The state of Illinois is home to more than 13 million people. It became the 21st state to enter the union on December 3, 1818, and is the largest producer of pumpkins and second-largest producer of corn in the country.
Both Dairy Queen and McDonald’s opened their first restaurants in the Land of Lincoln, and the state is also credited as the birthplace of Twinkies, which first debuted in the 1930s. Illinois was the first state to have a skyscraper and the first state with a city that used lights (Aurora). But that’s not all that makes Illinois stand out from the other 49 states. Here are six more things about this state that might surprise you.
The jibarito is an Illinois delicacy.
Pronounced hee-bah-REE-toe, the jibarito is a favorite among many people from Illinois. It’s a sandwich that originated in Chicago. In 1996, the jibarito was introduced by restauranteur Juan “Peter” Figueroa at his Borinquen Restaurant. It’s made with flattened fried plantains that take the place of bread. It’s then dressed with garlic mayonnaise and filled with meat—whether steak, pork or chicken—as well as cheese, lettuce and tomato.
The Great Fire of 1871 was massive.
Also known as the Great Chicago Fire, the Great Fire of 1871 claimed the lives of 300 people. The fire began on October 8 at around 9:00 p.m. and burned until October 10. More than three square miles of the city of Chicago were destroyed, and over 100,000 residents were left without homes. The fire began in a neighborhood southwest of the city center in a barn that belonged to the O’Leary family—many believed Mrs. O’Leary’s cow was responsible for the fire, saying that the animal knocked over a lantern, thus starting a fire.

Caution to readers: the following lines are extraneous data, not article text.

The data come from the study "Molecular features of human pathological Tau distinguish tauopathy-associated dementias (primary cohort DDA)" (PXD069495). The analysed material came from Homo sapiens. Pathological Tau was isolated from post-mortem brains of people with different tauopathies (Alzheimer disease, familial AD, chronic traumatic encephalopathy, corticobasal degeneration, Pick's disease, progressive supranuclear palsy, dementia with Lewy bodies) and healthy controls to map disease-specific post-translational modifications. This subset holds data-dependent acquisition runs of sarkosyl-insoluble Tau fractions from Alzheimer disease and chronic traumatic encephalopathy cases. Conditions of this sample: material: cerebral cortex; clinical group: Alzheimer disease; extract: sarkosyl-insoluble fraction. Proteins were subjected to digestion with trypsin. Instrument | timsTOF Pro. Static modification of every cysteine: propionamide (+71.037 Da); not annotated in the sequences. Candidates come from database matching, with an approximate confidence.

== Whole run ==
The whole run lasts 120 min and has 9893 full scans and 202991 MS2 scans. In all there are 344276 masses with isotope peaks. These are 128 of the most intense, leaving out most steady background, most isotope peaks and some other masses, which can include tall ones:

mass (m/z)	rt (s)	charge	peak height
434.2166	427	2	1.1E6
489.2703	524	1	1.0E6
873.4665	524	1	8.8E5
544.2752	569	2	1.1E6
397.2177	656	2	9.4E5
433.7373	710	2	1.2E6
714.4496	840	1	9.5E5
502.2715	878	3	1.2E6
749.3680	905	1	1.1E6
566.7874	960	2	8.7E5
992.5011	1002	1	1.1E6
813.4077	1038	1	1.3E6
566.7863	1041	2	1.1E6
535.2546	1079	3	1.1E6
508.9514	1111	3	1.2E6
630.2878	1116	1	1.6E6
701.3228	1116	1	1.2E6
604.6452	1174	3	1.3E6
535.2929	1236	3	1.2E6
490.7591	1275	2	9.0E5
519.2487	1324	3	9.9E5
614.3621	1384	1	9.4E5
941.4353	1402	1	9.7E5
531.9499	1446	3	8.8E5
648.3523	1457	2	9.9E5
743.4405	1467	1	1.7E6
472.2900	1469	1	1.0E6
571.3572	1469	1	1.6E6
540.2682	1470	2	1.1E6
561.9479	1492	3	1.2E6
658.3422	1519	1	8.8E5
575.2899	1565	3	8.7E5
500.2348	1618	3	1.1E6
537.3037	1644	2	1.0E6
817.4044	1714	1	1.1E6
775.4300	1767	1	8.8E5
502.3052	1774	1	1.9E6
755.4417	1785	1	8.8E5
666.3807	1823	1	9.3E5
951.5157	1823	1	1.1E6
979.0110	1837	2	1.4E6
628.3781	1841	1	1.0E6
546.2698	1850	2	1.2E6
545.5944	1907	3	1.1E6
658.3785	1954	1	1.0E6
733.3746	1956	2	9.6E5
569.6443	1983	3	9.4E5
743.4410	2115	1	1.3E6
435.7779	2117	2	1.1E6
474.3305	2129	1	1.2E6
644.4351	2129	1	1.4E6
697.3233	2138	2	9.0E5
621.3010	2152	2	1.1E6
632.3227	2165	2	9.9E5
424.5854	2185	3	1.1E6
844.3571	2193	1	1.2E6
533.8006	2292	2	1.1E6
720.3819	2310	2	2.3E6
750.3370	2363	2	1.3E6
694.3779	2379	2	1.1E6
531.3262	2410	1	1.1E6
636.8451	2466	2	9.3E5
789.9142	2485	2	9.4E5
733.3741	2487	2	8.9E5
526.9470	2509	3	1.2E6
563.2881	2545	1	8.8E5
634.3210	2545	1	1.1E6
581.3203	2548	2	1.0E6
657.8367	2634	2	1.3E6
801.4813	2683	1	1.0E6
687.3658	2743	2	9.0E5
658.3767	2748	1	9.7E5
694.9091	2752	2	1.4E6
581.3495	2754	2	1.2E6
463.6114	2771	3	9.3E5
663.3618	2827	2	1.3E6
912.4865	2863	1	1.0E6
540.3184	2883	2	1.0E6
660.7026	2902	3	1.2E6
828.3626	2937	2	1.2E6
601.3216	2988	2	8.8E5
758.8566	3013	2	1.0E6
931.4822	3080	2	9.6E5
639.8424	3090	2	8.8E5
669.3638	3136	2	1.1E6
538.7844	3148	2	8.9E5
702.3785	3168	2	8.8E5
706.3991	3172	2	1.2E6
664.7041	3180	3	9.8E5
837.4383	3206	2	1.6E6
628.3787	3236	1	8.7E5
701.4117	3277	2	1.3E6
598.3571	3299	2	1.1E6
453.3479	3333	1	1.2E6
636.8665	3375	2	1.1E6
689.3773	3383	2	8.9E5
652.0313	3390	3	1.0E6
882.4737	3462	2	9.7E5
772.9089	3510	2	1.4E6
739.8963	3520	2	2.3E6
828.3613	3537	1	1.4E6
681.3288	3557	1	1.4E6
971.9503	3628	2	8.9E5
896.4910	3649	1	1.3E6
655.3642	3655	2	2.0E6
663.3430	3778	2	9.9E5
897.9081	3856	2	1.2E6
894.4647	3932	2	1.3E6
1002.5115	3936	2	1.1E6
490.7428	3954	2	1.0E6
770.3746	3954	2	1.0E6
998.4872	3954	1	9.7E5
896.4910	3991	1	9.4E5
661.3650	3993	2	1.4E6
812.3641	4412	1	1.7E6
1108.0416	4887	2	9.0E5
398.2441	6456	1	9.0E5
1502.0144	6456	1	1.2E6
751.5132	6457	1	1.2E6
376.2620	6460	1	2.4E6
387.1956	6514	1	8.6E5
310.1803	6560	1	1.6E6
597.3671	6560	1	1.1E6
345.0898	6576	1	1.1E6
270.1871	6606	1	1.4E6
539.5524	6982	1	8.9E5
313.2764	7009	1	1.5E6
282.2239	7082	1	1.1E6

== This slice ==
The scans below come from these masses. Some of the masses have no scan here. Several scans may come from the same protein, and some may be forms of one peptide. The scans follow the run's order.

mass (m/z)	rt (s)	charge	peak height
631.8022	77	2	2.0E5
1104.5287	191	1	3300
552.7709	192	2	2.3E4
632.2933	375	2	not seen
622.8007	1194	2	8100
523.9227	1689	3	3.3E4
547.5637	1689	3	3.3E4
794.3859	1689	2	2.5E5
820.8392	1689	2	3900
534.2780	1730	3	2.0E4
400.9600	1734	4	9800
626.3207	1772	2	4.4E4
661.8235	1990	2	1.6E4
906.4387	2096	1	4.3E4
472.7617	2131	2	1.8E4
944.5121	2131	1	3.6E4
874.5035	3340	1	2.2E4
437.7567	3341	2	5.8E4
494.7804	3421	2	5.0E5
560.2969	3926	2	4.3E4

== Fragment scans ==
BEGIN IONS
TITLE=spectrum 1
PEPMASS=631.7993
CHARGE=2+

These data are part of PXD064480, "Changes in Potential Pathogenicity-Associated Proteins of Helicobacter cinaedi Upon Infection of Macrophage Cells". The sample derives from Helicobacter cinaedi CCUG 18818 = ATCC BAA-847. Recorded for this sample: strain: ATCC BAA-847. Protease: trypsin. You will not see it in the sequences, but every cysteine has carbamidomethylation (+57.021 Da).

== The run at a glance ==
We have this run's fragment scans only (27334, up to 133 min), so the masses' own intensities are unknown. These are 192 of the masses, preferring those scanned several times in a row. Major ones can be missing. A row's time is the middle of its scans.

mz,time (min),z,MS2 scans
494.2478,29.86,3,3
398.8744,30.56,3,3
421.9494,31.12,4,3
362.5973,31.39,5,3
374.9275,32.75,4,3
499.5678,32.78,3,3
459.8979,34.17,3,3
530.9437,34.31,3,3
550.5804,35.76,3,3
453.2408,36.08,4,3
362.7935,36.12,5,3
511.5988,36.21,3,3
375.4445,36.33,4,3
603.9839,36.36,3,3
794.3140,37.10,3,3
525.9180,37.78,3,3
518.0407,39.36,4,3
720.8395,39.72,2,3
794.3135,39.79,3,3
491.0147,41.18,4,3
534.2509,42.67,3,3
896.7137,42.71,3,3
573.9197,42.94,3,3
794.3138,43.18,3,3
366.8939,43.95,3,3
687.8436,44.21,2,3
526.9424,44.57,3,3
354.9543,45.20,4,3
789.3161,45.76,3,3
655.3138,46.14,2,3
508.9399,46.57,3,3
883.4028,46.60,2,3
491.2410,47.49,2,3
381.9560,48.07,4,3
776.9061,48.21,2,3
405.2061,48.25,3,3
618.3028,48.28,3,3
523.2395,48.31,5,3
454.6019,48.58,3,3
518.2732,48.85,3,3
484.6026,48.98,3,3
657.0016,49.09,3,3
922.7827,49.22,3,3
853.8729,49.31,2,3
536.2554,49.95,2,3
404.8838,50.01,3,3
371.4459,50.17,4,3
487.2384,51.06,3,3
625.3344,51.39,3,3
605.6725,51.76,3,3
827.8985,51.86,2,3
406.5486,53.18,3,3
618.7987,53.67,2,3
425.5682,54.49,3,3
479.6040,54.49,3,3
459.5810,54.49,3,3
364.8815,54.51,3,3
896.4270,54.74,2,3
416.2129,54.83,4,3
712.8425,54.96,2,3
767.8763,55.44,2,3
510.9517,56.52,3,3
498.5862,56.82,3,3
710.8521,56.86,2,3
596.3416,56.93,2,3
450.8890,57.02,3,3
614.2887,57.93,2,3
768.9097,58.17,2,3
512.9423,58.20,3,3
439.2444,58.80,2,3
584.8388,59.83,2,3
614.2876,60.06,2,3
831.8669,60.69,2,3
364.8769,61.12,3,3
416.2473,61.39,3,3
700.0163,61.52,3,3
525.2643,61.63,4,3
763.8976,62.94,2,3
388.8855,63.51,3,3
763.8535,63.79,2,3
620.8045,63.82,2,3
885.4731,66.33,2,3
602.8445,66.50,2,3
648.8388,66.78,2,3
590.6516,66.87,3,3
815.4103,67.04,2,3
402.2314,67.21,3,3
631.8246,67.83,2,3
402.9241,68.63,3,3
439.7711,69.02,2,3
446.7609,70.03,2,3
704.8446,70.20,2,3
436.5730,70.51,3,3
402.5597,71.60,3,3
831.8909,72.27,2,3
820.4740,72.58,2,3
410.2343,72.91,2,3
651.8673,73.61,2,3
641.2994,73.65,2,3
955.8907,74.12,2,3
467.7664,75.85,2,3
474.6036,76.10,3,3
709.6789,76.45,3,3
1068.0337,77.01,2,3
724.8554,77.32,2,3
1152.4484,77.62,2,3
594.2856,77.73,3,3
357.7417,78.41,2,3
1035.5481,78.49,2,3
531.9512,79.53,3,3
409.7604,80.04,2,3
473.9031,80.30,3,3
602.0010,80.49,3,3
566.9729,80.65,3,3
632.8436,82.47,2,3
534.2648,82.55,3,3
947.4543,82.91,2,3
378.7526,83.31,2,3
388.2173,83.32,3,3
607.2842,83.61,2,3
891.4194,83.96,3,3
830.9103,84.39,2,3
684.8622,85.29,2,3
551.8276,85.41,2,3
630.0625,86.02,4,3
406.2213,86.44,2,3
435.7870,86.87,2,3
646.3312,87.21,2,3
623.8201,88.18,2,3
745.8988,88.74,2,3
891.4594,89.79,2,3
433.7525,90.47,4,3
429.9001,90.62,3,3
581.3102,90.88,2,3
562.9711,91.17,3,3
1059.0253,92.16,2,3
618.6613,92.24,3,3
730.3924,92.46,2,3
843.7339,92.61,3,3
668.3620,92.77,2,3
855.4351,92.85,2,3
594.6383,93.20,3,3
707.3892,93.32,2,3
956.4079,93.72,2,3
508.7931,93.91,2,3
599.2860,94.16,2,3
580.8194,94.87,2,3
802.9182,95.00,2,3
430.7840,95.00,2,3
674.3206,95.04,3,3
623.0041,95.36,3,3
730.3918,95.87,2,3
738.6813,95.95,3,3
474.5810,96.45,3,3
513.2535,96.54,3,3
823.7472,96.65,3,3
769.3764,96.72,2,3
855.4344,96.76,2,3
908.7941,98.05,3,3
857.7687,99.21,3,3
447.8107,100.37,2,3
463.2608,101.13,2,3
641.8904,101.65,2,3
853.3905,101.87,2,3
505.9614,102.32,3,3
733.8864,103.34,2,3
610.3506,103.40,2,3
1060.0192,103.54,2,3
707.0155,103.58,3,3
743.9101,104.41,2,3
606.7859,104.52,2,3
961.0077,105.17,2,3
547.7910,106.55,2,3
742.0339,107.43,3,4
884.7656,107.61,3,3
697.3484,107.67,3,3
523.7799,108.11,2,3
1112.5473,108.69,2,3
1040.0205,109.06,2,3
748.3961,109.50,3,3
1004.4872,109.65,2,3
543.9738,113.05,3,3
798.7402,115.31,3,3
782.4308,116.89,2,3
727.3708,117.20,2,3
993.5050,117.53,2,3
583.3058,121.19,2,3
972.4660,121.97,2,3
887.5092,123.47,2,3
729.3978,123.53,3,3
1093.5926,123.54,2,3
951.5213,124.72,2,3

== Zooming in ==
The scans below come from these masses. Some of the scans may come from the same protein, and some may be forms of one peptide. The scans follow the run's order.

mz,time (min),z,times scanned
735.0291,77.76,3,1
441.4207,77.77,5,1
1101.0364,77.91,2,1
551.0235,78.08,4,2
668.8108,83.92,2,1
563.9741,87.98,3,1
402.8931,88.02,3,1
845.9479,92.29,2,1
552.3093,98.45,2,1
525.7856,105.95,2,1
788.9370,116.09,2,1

Chicago was experiencing all the makings of a perfect storm for such an inferno—it had been very hot, very dry and very windy in the days leading up to the fire, and Chicago was a city chock-full of wooden structures and buildings. In 1871, Chicago only had about 185 firefighters and 17 horse-drawn steam engines, which made fighting the fire quite a challenge.
The only structures left standing were St. Michael’s Church, the Chicago Water Tower, the Chicago Avenue Pumping Station and a few cottages nearby.
Route 66 began in Chicago.